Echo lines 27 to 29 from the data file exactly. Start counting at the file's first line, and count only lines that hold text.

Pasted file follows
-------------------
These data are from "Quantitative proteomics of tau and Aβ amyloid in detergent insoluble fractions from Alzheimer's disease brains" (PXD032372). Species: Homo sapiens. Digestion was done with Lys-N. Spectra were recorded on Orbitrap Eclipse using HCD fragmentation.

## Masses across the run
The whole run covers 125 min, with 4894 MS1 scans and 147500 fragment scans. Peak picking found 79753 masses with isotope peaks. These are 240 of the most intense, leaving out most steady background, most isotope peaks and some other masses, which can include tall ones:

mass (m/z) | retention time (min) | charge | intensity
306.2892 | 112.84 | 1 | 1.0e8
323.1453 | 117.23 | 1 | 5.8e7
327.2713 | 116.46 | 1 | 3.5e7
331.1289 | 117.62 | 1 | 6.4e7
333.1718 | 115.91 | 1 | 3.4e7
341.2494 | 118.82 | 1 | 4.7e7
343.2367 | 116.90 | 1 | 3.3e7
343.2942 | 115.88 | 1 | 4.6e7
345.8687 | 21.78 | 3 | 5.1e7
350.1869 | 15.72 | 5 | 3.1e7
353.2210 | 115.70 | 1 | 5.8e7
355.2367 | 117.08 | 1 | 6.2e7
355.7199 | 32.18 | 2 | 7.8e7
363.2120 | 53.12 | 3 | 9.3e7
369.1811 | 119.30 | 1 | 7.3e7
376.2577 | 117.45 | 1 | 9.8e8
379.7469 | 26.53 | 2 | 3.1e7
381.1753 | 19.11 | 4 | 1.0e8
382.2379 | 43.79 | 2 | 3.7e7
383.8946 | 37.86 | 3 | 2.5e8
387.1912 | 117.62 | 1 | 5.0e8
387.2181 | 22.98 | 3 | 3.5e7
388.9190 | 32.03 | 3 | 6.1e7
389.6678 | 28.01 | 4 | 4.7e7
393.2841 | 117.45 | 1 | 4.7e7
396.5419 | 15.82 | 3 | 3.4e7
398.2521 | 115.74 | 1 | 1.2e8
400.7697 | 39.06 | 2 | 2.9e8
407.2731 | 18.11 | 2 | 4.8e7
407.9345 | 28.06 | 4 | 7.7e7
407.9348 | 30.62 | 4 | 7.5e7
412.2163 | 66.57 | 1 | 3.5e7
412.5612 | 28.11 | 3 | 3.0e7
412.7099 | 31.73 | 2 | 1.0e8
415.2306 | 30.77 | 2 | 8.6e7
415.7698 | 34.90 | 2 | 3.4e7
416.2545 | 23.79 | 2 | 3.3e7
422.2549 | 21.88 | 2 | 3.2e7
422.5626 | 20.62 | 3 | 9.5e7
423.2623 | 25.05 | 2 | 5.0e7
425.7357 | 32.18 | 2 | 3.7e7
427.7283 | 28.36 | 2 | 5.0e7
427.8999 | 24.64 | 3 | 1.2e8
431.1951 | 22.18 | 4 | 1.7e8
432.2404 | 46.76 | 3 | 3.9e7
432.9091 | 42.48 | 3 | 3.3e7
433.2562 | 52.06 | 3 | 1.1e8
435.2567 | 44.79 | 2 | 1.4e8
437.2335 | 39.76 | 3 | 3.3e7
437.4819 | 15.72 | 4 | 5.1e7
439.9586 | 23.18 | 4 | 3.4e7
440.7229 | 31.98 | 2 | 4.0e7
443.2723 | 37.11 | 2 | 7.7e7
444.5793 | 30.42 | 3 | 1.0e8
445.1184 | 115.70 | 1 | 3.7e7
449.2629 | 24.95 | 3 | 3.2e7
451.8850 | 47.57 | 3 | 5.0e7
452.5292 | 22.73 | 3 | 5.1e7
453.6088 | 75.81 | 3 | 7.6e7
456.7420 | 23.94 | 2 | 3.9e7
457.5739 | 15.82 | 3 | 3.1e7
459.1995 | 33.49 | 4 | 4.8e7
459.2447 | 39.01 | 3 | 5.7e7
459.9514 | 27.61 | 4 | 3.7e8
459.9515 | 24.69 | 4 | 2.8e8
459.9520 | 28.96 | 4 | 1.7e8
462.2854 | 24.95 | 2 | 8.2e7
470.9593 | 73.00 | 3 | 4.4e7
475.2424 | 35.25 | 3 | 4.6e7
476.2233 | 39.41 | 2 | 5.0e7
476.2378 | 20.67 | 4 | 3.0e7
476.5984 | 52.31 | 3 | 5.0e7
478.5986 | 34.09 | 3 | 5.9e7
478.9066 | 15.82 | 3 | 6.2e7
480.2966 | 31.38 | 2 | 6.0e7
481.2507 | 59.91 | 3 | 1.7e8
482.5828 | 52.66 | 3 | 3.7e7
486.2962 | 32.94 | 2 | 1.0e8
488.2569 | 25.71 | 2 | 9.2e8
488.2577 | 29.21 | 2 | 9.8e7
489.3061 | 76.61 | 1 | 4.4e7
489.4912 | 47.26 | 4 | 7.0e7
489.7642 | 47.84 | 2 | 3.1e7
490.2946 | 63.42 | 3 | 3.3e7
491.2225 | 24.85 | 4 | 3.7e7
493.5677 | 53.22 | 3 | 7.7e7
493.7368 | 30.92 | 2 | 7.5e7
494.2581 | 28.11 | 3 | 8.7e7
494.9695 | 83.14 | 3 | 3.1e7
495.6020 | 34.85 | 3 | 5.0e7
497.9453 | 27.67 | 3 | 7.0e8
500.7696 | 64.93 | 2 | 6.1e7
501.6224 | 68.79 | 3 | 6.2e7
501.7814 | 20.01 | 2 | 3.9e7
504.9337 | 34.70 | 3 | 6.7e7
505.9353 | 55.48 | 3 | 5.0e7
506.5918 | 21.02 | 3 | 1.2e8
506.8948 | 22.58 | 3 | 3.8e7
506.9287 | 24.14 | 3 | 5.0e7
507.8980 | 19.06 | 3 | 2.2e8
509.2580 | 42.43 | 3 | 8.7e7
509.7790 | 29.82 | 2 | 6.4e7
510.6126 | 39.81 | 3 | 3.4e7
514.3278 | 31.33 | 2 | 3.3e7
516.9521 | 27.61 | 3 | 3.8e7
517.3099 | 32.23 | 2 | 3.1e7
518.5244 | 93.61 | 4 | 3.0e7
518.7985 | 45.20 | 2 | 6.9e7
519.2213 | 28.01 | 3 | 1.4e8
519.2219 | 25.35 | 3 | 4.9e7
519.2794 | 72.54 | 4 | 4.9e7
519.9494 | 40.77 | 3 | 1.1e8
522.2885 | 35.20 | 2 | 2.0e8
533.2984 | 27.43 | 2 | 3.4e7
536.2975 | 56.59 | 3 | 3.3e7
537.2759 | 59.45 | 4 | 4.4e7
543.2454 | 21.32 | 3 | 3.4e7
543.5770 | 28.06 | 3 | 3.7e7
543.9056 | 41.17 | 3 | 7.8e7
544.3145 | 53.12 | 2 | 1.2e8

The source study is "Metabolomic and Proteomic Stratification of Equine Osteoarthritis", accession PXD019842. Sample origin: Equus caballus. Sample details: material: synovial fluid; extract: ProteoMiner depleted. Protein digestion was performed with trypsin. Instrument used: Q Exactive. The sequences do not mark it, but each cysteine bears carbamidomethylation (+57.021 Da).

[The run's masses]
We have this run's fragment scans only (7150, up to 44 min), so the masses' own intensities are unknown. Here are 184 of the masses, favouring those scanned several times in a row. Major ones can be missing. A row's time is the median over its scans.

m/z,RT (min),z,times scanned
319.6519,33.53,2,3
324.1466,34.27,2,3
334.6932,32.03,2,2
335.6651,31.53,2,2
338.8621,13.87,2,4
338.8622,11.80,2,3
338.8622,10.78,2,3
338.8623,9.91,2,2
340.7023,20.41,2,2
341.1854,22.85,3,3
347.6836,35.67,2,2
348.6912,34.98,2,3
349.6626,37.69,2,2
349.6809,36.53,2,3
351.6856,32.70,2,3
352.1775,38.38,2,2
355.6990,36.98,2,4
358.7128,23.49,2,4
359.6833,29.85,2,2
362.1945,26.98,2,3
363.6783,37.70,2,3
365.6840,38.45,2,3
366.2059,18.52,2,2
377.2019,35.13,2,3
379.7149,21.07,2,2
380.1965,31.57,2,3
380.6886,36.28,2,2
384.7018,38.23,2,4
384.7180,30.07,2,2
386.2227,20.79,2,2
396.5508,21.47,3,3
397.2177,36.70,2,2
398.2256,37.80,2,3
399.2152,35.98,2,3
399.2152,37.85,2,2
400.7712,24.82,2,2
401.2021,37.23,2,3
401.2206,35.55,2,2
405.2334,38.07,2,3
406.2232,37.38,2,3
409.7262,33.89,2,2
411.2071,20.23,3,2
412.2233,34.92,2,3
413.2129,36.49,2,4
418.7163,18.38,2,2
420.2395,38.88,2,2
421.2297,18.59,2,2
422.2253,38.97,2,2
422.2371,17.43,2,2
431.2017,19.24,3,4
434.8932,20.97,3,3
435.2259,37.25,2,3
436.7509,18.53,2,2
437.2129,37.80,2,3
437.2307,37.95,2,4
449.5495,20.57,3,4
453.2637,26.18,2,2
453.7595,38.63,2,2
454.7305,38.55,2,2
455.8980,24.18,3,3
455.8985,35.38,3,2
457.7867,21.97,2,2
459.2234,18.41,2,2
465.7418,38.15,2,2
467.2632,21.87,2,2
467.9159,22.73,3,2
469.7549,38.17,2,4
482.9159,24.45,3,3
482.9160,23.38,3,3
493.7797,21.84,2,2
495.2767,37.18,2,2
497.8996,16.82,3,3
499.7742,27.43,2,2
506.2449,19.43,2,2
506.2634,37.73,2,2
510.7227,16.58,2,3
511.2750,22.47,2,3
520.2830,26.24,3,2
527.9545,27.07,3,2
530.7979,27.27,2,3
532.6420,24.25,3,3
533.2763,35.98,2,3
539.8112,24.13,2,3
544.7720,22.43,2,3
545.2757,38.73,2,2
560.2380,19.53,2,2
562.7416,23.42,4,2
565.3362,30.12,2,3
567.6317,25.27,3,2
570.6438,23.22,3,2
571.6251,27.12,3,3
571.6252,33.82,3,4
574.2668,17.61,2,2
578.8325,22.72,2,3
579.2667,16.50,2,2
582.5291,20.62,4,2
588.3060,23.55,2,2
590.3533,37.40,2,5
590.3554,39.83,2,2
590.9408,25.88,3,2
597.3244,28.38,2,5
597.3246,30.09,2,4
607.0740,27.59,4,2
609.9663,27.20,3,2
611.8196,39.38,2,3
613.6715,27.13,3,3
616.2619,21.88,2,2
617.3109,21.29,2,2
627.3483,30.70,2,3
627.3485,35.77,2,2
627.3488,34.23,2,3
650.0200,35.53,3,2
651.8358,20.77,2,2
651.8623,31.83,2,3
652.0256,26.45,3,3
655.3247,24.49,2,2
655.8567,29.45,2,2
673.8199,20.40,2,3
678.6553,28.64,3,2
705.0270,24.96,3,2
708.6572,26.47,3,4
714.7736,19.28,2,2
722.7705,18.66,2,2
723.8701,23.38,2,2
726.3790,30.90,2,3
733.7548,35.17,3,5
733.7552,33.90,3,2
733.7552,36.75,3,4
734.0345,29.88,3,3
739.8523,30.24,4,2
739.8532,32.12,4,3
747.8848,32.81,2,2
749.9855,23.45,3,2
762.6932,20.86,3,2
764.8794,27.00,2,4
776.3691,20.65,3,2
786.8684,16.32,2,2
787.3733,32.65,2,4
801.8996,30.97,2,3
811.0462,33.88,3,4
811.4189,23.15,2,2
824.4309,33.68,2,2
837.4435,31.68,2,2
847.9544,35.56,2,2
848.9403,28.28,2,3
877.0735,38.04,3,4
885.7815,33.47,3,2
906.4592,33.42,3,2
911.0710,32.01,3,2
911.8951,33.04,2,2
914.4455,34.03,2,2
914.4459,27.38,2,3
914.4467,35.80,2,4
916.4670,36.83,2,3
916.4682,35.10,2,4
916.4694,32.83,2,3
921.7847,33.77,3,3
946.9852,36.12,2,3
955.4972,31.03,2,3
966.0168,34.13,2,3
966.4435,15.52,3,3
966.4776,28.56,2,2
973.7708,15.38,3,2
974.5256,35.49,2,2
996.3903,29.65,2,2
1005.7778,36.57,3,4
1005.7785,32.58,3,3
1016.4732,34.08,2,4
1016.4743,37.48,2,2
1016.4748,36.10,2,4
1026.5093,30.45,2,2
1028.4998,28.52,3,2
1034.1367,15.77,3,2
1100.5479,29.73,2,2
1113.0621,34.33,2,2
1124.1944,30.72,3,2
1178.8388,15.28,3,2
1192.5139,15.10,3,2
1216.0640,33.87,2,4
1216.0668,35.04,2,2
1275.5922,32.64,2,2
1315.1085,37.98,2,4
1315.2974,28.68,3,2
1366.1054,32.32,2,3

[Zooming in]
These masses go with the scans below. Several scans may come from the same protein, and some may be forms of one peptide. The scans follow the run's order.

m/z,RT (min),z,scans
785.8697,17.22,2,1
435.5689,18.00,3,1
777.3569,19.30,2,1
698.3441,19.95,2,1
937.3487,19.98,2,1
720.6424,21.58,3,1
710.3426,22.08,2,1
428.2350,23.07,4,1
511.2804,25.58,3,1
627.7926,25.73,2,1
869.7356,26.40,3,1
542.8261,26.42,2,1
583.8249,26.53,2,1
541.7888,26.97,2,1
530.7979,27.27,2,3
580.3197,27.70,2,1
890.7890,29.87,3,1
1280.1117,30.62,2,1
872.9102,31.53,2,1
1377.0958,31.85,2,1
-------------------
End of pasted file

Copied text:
388.9190 | 32.03 | 3 | 6.1e7
389.6678 | 28.01 | 4 | 4.7e7
393.2841 | 117.45 | 1 | 4.7e7